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Bringing together an expert group of established and emerging scholars, this book analyses the pervasive myth of the 'new man' in various fascist movements and far-right regimes between 1919 and 1945. Through a series of ground-breaking case studies focusing on countries in Europe, but with additional chapters on Argentina, Brazil and Japan, The "New Man" in Radical Right Ideology and Practice, 1919-45 argues that what many national forms of far-right politics understood at the time as a so-called 'anthropological revolution' is essential to understanding this ideology's bio-political, often revolutionary dynamics. It explores how these movements promoted the creation of a new, ideal human, what this ideal looked like and what this things tell us about fascism's emergence in the 20th century.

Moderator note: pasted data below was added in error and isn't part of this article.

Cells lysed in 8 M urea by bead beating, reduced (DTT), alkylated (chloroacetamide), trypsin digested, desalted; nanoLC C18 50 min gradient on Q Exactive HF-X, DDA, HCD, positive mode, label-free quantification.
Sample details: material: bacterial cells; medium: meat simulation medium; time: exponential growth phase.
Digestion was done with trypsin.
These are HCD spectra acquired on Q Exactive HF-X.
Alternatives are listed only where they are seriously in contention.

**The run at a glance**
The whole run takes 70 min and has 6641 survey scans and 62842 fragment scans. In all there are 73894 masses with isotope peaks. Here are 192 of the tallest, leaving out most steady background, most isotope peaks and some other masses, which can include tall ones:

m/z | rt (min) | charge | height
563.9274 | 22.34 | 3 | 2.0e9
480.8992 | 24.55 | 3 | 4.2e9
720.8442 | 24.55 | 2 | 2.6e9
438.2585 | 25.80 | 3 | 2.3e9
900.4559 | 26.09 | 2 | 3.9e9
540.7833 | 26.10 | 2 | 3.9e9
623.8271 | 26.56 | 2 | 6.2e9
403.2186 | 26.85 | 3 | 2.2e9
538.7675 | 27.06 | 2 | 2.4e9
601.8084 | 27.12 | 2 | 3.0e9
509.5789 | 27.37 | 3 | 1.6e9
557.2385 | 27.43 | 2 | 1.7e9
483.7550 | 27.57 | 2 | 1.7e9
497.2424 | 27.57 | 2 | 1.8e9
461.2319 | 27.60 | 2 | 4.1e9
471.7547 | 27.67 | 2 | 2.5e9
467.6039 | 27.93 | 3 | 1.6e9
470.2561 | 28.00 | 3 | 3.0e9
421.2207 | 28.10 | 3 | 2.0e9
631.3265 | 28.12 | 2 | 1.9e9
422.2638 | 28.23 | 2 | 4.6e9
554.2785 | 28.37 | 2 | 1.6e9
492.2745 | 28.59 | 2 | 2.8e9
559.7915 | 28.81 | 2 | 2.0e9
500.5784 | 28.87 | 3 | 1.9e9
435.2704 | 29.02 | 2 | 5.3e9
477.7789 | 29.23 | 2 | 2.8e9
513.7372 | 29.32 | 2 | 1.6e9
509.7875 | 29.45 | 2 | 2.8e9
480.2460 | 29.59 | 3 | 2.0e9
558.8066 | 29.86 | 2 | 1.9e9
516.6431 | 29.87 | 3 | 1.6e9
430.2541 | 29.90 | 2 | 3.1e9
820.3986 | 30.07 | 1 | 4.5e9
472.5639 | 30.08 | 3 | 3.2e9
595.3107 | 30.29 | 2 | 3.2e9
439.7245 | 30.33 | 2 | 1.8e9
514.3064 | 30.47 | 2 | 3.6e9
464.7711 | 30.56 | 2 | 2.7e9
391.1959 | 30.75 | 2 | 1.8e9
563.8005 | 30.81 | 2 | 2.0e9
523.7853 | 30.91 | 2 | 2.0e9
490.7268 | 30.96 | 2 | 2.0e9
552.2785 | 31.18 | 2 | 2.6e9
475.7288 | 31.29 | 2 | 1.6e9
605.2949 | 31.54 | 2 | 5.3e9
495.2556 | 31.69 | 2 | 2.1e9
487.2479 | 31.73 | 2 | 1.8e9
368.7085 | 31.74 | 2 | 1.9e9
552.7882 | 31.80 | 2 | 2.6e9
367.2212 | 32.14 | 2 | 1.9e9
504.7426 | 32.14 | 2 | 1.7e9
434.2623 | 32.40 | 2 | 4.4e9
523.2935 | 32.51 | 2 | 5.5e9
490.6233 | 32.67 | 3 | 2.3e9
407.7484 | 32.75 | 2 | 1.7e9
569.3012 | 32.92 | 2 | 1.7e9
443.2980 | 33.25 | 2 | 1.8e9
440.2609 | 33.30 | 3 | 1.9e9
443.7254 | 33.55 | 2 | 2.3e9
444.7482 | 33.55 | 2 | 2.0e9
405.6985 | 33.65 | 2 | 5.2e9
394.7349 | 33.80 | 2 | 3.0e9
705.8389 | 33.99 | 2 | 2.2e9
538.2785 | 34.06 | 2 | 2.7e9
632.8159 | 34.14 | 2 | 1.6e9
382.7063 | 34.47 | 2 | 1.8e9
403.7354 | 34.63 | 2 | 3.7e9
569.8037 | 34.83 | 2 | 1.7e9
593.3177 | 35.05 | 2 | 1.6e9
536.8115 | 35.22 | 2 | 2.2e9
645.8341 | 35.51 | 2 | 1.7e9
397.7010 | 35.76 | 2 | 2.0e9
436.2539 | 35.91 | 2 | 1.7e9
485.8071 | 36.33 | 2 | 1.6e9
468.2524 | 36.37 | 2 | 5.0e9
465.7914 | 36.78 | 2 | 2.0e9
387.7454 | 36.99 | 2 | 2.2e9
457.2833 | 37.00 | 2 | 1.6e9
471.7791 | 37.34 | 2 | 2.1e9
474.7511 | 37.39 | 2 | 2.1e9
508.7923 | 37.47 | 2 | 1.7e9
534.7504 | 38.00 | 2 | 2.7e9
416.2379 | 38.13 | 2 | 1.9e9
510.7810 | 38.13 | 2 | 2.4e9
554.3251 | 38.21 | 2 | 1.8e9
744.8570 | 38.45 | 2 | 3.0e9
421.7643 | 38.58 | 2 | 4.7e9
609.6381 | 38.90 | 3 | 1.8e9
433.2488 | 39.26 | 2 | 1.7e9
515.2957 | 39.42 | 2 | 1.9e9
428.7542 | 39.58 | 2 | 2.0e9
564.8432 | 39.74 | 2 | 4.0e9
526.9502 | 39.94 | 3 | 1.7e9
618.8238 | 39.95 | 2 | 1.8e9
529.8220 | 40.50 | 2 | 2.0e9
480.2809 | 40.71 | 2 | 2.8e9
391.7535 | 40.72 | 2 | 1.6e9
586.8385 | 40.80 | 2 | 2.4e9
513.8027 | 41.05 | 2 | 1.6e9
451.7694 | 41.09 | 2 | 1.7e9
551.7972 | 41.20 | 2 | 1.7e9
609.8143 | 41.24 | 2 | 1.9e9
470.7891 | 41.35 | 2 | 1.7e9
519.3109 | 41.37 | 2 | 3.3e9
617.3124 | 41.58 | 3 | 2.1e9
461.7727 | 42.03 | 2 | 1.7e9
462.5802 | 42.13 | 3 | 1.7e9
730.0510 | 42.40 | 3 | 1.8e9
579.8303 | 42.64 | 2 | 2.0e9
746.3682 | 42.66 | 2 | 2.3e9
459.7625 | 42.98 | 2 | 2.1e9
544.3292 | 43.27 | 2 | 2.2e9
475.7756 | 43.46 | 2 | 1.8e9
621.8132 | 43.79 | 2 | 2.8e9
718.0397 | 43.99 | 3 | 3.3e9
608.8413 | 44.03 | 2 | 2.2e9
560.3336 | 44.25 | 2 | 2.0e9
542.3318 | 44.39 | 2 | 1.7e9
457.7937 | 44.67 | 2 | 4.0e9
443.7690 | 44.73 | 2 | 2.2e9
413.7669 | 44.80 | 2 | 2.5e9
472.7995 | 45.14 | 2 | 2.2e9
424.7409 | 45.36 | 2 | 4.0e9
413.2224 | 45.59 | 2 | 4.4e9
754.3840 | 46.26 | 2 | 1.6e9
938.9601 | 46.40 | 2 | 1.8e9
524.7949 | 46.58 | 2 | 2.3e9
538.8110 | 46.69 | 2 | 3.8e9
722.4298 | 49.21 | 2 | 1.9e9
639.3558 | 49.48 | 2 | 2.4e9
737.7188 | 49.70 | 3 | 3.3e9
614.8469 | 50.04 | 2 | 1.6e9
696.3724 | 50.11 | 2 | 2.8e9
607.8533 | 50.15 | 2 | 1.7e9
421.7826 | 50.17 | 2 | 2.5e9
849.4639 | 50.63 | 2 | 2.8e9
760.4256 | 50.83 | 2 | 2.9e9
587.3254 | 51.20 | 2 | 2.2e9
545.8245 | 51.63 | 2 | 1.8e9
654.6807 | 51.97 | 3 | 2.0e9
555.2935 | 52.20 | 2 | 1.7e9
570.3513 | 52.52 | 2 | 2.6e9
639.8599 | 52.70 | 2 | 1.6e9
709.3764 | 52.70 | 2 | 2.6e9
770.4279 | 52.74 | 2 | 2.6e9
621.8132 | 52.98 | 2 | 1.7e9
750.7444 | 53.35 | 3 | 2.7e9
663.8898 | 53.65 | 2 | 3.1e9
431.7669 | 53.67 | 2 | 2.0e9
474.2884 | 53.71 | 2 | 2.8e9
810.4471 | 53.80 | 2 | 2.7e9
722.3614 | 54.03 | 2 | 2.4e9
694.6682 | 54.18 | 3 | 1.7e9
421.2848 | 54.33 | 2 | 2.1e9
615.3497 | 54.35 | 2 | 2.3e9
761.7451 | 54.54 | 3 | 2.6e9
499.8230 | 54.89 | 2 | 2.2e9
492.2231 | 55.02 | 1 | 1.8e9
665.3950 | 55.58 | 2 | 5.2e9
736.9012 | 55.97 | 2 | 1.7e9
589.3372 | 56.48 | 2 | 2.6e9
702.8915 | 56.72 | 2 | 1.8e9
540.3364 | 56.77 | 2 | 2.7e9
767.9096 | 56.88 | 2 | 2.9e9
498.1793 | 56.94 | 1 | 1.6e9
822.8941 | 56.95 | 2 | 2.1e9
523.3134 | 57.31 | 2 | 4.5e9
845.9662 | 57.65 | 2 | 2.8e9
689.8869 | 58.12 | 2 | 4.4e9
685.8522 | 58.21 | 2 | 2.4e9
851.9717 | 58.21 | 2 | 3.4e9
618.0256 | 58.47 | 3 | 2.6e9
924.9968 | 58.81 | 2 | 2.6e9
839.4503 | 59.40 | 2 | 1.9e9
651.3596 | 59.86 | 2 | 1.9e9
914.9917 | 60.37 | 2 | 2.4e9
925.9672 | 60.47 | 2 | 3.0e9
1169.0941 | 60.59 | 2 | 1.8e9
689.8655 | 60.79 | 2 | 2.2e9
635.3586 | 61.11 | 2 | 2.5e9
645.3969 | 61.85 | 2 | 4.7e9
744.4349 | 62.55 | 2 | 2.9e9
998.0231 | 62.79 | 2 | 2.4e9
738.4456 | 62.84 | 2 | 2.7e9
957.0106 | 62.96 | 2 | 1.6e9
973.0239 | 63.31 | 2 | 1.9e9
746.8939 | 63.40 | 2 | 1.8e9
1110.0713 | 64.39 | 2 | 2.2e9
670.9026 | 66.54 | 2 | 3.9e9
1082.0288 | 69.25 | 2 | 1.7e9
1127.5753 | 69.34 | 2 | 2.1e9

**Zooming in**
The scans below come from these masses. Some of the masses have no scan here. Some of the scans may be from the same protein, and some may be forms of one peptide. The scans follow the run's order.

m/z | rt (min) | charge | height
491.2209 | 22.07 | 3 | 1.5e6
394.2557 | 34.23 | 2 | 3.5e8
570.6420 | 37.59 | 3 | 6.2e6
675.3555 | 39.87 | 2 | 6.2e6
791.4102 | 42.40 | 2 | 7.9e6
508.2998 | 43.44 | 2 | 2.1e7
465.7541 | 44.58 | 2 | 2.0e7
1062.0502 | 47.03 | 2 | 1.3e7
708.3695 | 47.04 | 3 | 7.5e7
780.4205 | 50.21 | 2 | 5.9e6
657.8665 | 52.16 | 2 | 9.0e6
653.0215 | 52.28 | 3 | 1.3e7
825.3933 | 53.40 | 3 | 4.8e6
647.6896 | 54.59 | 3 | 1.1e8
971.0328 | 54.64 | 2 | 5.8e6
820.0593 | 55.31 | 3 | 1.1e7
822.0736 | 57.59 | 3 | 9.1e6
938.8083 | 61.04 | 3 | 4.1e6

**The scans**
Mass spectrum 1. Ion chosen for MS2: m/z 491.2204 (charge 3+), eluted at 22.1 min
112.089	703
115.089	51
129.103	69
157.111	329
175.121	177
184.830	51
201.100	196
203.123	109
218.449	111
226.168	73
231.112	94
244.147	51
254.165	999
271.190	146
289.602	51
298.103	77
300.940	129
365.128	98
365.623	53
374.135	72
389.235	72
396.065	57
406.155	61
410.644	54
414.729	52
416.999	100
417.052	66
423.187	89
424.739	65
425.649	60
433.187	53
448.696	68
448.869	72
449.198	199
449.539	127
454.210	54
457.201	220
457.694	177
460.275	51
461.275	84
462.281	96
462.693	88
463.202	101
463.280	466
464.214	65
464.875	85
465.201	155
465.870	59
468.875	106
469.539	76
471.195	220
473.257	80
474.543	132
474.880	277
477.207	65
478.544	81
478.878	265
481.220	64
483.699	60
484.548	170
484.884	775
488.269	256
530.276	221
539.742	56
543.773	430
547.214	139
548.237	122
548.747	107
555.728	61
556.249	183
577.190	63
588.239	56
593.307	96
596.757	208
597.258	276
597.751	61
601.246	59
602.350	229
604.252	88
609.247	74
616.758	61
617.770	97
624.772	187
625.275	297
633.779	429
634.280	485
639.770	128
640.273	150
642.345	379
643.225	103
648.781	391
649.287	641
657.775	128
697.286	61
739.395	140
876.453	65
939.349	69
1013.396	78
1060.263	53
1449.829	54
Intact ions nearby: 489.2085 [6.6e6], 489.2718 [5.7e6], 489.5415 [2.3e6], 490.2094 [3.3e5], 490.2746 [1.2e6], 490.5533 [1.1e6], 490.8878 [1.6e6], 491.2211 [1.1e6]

The years after World War One saw the rise of regimes and movements professing totalitarian aims. In the case of revolutionary, radical-right movements, these totalising goals extended to changing the very nature of humanity through modern science, propaganda and conquest. At its most extreme, one of the key aims of fascism – the most extreme manifestation of radical right politics between the wars – was to create a 'new man'. Naturally, this manifested itself in different ways in varying national contexts and this volume explores these manifestations in order to better comprehend early 20th-century fascism both within national boundaries and in a broader, transnational context.